Dr. Cottenie's research focuses on metacommunity dynamics, with a special emphasis on aquatic ecosystems. A metacommunity consists of multiple communities in a landscape linked by the dispersal of individuals. The metacommunity approach adds a layer of complexity above community dynamics and biod...
Dr. Cottenie's research focuses on metacommunity dynamics, with a special emphasis on aquatic ecosystems. A metacommunity consists of multiple communities in a landscape linked by the dispersal of individuals. The metacommunity approach adds a layer of complexity above community dynamics and biodiversity: depending on the degree of dispersal and environmental heterogeneity between different sites, dynamics can be determined by local environmental conditions or by processes in neighbouring sites that are propagated via dispersal of individuals. Cottenie's lab employs a quantitative approach to integrate observational, experimental and synthetic data sets, gathered by himself and others, to study this interaction of dispersal and environmental processes. His research is a continuation of his present and past work.
Cottenie focuses on three major lines of research philosophy: the integration of ecology and statistics, the combination of theory, observational and experimental data, and the synthesis of patterns. He applies these principles to metacommunity dynamics, starting with freshwater communities as model systems for testing theory with observations and experiments. However, since metacommunity dynamics are a new and extremely relevant framework to study natural systems, collaborative projects in other systems (terrestrial, marine) are valuable in our understanding of natural and manipulated systems. Several broad research questions he wants to explore are:
- Three-dimensional metacommunity dynamics: Cottenie mainly studied metacommunity dynamics at single snapshots in time, but adding a temporal dimension to this is a challenging exercise, both data-analytically and conceptually. This can be done both at two levels, both with observational data and with modelling a specific lake system. The observational data involves time series in interconnected sites. The modelling study incorporates both the spatially explicit setting, dispersal between the different ponds, local interactions such as competition, predation, input from resting egg bank, etc. The model receives input from field observations which results in determining the relative effect of local versus regional dynamics. These can then be compared to the results from purely observational data, and a third step manipulates the model parameters to determine, for instance, the amounts of dispersal necessary to switch from species sorting to mass effects in this system.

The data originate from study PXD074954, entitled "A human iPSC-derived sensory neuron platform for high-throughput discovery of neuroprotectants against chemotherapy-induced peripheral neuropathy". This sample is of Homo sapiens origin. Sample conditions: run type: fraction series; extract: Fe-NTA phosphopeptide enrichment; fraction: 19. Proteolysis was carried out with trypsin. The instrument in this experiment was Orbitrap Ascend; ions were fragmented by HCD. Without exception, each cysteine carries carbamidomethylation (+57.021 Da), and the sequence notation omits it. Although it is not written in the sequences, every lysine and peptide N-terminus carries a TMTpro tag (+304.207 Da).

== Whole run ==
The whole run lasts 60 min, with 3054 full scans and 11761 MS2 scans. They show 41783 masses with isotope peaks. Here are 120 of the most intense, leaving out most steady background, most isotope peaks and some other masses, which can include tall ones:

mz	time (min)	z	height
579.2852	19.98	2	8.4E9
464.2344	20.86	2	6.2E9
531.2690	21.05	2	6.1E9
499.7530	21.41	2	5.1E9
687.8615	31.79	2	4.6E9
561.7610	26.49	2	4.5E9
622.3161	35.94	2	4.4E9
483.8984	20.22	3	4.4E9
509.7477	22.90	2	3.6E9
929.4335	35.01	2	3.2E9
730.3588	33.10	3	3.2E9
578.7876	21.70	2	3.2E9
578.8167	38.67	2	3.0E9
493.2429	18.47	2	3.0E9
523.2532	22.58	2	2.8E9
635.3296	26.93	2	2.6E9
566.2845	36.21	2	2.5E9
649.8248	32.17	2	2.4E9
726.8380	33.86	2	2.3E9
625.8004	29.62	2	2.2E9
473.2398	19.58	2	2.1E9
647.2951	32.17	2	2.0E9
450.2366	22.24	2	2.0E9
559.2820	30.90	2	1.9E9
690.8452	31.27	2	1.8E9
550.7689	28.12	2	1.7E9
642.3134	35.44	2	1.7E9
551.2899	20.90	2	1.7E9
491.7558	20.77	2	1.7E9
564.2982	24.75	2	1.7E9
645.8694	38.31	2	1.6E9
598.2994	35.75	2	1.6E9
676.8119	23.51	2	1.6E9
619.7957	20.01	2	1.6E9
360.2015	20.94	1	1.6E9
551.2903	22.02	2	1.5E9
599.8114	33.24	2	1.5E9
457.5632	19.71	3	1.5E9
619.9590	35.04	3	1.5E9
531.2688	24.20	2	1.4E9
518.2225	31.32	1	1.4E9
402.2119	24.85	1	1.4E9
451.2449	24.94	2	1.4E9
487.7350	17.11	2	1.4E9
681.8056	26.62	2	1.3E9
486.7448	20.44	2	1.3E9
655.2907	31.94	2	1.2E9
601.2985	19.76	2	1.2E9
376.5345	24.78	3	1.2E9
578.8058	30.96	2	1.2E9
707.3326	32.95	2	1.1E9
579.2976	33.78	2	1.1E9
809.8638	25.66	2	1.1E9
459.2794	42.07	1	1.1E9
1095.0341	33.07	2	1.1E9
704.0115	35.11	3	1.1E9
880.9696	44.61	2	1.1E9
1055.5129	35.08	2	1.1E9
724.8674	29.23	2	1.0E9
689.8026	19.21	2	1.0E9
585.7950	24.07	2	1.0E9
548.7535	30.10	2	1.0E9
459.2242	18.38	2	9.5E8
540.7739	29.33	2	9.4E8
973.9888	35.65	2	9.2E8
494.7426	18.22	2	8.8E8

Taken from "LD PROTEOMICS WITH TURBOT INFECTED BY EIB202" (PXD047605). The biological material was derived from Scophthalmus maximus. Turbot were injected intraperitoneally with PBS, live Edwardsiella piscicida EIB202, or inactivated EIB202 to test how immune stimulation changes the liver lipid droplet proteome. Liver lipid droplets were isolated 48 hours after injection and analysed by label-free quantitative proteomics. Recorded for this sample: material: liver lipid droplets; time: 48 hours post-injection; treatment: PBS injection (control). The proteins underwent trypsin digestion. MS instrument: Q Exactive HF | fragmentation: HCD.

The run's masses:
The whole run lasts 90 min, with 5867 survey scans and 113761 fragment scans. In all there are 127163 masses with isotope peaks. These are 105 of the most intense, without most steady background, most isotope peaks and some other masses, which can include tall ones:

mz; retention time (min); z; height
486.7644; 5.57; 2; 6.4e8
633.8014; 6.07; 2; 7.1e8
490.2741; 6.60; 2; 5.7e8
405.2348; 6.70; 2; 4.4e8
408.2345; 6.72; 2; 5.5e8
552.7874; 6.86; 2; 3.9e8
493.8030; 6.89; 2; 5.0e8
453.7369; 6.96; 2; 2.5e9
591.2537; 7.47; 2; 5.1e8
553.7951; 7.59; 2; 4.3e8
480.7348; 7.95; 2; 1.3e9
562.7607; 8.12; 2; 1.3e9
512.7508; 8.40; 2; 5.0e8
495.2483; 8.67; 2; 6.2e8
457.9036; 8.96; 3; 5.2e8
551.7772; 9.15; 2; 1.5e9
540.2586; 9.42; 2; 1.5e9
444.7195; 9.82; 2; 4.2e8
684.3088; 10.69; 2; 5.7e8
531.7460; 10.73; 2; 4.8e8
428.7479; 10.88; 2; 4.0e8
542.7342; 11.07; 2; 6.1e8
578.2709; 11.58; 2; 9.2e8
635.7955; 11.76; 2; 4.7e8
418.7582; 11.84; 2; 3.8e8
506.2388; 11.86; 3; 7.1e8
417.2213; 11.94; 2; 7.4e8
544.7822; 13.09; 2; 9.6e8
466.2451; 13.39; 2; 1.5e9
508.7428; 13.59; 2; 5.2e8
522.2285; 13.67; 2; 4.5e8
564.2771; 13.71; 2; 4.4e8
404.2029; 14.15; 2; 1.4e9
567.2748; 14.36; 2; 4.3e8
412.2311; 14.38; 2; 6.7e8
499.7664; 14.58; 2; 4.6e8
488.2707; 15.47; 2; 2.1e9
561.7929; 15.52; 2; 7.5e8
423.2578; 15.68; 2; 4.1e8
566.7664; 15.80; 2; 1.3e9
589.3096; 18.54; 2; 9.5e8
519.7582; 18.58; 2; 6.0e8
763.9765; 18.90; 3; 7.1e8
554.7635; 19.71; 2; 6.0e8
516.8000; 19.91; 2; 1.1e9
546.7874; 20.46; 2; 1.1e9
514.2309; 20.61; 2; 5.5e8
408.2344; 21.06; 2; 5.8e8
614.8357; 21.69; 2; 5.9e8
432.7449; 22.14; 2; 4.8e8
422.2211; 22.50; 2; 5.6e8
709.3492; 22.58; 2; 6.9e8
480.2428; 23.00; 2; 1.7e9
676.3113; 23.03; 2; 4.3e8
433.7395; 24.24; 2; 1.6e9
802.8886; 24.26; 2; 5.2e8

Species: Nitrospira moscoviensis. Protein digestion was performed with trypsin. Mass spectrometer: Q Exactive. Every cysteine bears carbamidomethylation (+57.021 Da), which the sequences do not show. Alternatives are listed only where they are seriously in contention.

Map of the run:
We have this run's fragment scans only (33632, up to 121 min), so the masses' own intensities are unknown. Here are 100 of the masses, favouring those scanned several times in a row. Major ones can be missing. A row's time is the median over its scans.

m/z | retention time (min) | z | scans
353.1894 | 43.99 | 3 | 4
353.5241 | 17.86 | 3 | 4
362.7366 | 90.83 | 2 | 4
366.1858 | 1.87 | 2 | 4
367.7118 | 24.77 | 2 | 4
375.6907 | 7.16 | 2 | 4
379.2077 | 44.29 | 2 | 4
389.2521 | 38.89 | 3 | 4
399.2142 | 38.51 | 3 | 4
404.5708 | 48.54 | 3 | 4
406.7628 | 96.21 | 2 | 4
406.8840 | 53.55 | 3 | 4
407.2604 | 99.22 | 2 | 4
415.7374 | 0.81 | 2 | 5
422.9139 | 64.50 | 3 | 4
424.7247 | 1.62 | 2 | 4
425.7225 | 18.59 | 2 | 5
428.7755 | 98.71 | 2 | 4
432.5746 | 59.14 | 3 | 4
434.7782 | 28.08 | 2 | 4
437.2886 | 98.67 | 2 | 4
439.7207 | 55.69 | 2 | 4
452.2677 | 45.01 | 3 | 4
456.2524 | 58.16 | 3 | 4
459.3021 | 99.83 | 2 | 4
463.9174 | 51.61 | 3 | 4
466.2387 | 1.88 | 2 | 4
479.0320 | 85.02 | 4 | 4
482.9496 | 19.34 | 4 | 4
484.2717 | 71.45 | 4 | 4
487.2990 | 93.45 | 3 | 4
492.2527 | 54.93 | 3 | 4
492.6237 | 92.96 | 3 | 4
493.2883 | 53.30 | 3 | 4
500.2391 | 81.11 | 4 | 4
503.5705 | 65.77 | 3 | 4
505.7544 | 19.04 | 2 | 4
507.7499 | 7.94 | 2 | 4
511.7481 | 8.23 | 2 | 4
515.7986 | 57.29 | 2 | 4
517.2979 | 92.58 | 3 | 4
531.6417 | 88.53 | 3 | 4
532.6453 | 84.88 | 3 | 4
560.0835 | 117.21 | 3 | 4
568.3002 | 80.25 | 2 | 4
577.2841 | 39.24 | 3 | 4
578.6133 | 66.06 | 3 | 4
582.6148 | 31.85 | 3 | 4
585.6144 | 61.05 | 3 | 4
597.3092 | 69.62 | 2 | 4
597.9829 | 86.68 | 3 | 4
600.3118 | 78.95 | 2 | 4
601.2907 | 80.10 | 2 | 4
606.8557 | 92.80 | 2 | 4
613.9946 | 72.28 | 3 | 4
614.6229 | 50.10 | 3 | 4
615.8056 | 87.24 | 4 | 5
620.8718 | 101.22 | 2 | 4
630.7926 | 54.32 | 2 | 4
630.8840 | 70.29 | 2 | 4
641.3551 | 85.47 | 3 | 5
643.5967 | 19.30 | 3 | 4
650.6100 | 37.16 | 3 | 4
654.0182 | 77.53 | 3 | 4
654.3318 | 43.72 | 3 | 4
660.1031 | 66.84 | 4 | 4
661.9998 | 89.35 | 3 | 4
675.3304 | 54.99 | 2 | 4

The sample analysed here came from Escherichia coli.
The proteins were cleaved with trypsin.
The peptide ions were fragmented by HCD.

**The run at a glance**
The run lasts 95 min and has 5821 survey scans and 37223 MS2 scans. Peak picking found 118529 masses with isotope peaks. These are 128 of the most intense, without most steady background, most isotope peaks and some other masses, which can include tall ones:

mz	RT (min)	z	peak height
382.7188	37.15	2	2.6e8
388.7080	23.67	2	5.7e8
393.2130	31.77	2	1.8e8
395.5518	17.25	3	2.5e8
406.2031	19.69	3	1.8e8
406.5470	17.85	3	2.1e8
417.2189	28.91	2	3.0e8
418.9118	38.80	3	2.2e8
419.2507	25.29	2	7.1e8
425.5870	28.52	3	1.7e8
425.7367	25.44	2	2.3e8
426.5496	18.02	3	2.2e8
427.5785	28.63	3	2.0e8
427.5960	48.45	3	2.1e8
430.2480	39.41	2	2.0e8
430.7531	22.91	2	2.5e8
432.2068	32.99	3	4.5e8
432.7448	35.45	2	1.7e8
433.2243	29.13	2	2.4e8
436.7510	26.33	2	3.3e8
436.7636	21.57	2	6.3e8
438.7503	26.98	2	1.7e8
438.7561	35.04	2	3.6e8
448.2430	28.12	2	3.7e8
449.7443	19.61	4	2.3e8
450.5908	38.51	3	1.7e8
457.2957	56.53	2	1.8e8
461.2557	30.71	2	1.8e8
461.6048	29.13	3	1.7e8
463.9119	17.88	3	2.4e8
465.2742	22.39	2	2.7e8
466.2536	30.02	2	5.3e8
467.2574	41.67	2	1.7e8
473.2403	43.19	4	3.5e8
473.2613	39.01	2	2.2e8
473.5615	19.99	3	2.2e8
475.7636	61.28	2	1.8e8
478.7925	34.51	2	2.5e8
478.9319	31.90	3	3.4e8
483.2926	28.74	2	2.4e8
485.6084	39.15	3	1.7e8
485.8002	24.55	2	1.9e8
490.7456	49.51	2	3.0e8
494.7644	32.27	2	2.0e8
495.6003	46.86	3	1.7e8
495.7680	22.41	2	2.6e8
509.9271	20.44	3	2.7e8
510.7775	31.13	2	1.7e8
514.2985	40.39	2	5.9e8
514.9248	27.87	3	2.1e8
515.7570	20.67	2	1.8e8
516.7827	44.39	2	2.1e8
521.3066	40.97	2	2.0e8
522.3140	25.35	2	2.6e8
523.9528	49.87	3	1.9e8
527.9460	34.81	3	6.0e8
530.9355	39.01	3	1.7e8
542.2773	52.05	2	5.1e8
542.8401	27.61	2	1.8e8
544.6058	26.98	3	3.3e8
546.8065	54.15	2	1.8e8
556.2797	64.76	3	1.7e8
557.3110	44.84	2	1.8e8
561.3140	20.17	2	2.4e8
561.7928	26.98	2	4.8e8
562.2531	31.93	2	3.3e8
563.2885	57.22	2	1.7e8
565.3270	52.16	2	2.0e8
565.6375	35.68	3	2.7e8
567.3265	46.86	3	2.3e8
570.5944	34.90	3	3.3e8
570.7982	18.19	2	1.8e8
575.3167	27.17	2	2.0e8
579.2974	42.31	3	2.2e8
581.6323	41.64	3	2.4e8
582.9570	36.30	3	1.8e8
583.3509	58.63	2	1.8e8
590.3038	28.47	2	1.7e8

- Comparing macroinvertebrate metacommunity dynamics to other components of the ecosystem, phytoplankton, rotifers, fish, zooplankton, bacteria, macrophytes, etc. These groups - with different body sizes, dispersal abilities, and environment requirements - would form ideal contrasts to the published zooplankton metacommunity results. This is a possible method to determine the influence of these factors on metacommunity dynamics.
- Cottenie is also continuing the research that started at NCEAS. Although gathering new data is important to improve the knowledge of particular systems and to test theories and hypotheses, using "old" data to answer a new question or to synthesize the current information available in a particular field is indispensable in any science, but especially in ecology. Gathering data is a time-consuming and expensive process, and (re-)using as much as possible only adds to the value of data. Thus Cottenie synthesizes research results using meta-analysis techniques and collaborative projects.
- Next to these fundamental ecological questions, Cottenie approaches more applied issues through the metacommunity theory. Since metacommunity theory studies the interaction between local environmental and spatial dispersal processes, it is becoming the new paradigm in conservation biology. Metacommunity theory is especially useful in the conservation problems regarding reserve design and invasive species/genetically modified organisms. The techniques Cottenie's developed are both valuable to design new reserves as to evaluate the ecological effectiveness of certain designs. Also, the effectiveness in stopping the spread of invasive species depends on both the knowledge of interactions with the biotic and abiotic environment and knowledge of dispersal characteristics of the species.